Leaders often find themselves getting lost within the growing demands of the workplace and losing sight of what matters most to their employees. As such, they fail to realize the negative repercussions that the lack of strategic focus can have on their ability to deepen relationships with employees, which is important to understanding their specific needs for success. As a consequence, employees begin to lose trust in leaders that they perceive as self-absorbed, complacent and only concerned about their own well-being – rather than interested in advancing the people they are responsible for leading.
Last week, I had the chance to help train a fresh new crop of recruits for a long-time client of ours. After 12 years of trying to figure this teleprospecting thing out, I’d say we’re completely sold on how we do things internally around here. The interesting part for me is seeing how others not immersed in the AG Salesworks culture react to our process and mindset. Fortunately, most of the post-training feedback was in line with what we wanted to hear. The long and the short of it was that we helped provide a framework on how to best attack all warm and cold opportunities. Sometimes, all inside sales need is a place to start.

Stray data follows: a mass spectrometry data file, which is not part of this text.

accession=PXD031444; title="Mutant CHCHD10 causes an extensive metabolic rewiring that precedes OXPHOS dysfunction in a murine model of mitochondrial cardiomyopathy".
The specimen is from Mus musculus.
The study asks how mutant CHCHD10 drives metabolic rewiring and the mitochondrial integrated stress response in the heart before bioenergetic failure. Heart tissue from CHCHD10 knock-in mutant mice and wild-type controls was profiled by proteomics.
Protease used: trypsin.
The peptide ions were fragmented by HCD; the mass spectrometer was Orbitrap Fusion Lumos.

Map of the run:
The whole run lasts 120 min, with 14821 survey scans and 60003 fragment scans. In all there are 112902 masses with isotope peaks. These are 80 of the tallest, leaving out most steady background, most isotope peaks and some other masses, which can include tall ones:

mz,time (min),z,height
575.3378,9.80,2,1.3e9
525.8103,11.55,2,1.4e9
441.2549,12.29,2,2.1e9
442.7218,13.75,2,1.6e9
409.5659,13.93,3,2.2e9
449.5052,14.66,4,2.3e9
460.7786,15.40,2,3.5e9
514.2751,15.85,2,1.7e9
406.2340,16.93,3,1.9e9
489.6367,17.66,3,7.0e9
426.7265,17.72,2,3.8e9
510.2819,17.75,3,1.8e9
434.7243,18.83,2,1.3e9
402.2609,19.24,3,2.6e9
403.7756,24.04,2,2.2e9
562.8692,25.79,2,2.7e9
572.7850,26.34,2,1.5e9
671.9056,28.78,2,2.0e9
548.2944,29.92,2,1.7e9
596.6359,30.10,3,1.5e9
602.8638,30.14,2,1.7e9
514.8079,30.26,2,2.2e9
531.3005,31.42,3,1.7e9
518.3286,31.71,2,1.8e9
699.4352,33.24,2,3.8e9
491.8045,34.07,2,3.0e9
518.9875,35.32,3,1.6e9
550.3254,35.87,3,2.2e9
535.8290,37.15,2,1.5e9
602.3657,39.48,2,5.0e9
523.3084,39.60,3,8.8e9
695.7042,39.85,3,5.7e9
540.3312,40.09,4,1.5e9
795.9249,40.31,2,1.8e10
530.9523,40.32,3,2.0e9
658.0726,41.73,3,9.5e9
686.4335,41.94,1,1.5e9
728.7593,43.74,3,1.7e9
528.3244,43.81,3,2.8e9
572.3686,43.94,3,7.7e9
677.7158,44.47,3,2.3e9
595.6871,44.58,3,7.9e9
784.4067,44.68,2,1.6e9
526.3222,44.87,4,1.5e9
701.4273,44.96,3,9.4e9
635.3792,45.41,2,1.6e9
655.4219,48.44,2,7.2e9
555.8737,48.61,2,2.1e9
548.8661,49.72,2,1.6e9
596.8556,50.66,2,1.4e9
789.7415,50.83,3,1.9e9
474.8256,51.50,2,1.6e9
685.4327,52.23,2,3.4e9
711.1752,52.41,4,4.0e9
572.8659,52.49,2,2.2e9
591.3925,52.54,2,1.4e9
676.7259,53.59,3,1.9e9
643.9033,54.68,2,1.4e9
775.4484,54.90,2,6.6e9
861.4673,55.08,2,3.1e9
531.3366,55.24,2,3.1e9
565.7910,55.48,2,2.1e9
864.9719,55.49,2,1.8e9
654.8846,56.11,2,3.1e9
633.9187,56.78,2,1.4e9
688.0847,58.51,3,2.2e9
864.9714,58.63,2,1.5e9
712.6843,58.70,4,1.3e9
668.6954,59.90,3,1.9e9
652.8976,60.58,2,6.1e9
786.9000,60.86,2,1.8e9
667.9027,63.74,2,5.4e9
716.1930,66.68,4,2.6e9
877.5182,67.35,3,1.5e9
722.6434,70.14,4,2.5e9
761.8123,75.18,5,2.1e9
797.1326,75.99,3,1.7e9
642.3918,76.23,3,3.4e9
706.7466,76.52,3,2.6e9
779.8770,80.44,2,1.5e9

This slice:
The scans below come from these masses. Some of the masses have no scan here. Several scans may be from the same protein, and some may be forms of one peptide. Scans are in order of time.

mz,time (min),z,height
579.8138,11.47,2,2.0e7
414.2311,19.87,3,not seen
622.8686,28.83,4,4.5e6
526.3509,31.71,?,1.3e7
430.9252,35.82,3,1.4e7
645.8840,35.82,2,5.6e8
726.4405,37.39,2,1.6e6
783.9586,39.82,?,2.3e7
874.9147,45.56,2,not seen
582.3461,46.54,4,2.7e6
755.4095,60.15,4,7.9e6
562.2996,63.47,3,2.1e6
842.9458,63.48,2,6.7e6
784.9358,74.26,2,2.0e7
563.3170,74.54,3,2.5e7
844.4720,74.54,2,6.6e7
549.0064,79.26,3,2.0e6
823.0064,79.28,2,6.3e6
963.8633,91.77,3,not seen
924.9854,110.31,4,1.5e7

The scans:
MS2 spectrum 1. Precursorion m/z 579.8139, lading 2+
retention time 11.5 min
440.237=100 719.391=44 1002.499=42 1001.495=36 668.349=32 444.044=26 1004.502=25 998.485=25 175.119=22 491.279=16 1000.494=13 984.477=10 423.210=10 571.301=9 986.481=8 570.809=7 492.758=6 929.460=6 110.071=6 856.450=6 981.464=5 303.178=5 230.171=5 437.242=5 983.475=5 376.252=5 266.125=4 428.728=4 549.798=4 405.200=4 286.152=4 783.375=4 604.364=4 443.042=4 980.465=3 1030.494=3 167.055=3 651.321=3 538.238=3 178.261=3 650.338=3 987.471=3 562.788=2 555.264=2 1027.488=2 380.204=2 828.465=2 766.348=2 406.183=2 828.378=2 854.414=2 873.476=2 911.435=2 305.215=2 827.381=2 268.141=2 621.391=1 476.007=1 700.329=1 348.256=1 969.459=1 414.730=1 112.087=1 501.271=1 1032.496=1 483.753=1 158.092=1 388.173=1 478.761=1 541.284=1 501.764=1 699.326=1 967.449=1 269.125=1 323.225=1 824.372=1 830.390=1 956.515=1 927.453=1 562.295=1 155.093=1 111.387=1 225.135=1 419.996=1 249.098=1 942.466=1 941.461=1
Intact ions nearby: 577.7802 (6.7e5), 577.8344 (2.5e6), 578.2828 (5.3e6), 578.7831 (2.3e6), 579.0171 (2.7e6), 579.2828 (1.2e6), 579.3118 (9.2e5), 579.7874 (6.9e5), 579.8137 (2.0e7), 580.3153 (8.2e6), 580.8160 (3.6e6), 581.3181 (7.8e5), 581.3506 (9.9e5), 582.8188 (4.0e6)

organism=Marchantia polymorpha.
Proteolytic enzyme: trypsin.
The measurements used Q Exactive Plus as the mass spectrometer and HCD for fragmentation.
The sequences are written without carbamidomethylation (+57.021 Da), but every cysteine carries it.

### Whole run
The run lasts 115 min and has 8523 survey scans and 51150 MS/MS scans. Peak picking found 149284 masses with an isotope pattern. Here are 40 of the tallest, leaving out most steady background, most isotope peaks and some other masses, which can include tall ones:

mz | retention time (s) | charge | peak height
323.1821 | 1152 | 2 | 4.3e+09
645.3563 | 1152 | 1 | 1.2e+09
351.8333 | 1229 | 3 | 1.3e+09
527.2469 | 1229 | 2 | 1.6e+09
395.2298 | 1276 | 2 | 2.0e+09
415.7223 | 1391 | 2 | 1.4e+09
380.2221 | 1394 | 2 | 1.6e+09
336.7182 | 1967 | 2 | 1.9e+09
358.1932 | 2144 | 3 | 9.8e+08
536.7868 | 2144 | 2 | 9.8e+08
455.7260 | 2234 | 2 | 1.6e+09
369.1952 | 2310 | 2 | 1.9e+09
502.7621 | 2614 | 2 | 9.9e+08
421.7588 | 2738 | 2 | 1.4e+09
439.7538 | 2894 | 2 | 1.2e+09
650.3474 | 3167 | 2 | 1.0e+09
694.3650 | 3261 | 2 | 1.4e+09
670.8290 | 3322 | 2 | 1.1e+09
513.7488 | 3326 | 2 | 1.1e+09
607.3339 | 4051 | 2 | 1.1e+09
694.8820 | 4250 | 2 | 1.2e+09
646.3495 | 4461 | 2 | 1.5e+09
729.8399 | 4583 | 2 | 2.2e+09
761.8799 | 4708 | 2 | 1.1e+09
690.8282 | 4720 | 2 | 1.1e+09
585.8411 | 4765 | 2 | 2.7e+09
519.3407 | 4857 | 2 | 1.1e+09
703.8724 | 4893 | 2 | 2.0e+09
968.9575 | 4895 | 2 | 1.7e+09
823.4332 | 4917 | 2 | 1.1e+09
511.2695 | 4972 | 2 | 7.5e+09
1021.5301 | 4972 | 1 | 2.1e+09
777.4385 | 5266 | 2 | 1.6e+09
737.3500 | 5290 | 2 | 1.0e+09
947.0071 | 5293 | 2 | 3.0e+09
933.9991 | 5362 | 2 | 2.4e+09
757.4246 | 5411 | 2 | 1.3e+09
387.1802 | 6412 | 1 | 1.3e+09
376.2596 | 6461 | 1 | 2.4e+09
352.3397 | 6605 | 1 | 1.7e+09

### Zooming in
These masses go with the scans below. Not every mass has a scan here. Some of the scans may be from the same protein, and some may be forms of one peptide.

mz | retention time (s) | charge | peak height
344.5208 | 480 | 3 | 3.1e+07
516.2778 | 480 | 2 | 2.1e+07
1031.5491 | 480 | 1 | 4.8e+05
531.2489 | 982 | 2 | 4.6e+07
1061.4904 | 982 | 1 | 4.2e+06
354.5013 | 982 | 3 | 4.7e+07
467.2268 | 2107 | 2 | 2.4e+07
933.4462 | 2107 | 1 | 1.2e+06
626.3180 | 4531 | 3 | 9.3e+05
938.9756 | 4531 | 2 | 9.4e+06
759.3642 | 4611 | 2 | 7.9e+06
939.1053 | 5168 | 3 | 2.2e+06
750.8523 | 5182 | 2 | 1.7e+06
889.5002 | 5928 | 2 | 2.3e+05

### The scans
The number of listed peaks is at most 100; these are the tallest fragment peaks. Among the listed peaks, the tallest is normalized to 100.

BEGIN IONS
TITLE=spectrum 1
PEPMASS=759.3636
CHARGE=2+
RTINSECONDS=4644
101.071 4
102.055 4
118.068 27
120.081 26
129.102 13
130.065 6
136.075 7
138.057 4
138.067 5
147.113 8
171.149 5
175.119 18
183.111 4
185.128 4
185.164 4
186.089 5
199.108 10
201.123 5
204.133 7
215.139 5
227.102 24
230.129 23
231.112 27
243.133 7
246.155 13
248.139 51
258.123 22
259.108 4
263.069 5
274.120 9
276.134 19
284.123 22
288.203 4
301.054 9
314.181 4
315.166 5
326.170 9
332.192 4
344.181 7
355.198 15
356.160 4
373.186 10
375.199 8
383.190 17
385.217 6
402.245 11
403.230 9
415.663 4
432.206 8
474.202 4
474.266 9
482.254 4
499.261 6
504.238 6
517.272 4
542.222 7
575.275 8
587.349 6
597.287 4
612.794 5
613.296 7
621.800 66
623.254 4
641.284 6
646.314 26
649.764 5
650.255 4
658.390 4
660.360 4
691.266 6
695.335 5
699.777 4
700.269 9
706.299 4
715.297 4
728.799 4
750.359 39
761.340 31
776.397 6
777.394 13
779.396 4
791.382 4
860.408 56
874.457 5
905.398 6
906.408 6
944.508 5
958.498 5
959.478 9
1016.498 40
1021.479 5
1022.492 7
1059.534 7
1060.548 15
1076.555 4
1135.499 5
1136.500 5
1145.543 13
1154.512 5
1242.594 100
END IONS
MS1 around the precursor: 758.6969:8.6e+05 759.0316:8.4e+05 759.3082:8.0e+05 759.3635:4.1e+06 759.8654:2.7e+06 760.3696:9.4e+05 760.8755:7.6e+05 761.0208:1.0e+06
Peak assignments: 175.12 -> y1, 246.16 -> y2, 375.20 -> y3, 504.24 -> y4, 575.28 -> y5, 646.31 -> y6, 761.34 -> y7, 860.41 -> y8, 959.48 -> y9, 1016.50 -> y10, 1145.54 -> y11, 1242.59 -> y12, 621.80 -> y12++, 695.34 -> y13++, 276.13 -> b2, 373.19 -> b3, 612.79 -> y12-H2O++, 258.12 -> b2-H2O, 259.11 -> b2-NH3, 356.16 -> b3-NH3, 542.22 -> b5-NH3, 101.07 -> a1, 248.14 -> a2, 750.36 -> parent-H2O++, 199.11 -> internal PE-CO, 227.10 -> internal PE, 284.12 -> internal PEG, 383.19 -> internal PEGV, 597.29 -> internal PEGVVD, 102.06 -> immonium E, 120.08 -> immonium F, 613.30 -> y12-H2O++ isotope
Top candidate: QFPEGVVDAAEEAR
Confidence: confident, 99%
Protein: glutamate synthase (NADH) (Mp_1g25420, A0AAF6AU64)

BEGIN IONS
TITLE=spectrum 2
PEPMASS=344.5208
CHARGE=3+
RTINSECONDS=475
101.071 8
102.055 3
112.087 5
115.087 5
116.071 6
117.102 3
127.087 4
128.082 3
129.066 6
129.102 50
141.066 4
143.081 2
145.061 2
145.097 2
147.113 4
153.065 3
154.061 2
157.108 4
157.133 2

The thought process behind this ideal I believe is spot on. I am especially in agreement about two in particular: Exterminating Poor Quality Activity and Developing a Consultative Sales Process.
These two stand out because they are the back bone to getting front of clients or prospects and once you do, being in the best position to serve them.
Frequently, there are two main pitfalls that even experienced salespeople can fall into in terms of activities. First, they simply aren’t doing enough. What’s enough? Enough telephone calls to make appointments, enough face-to-face calls, enough calls that involve or influence decision-makers. In general, the more focused sales activitysalespeople generate, the greater the number of sales opportunities they can create.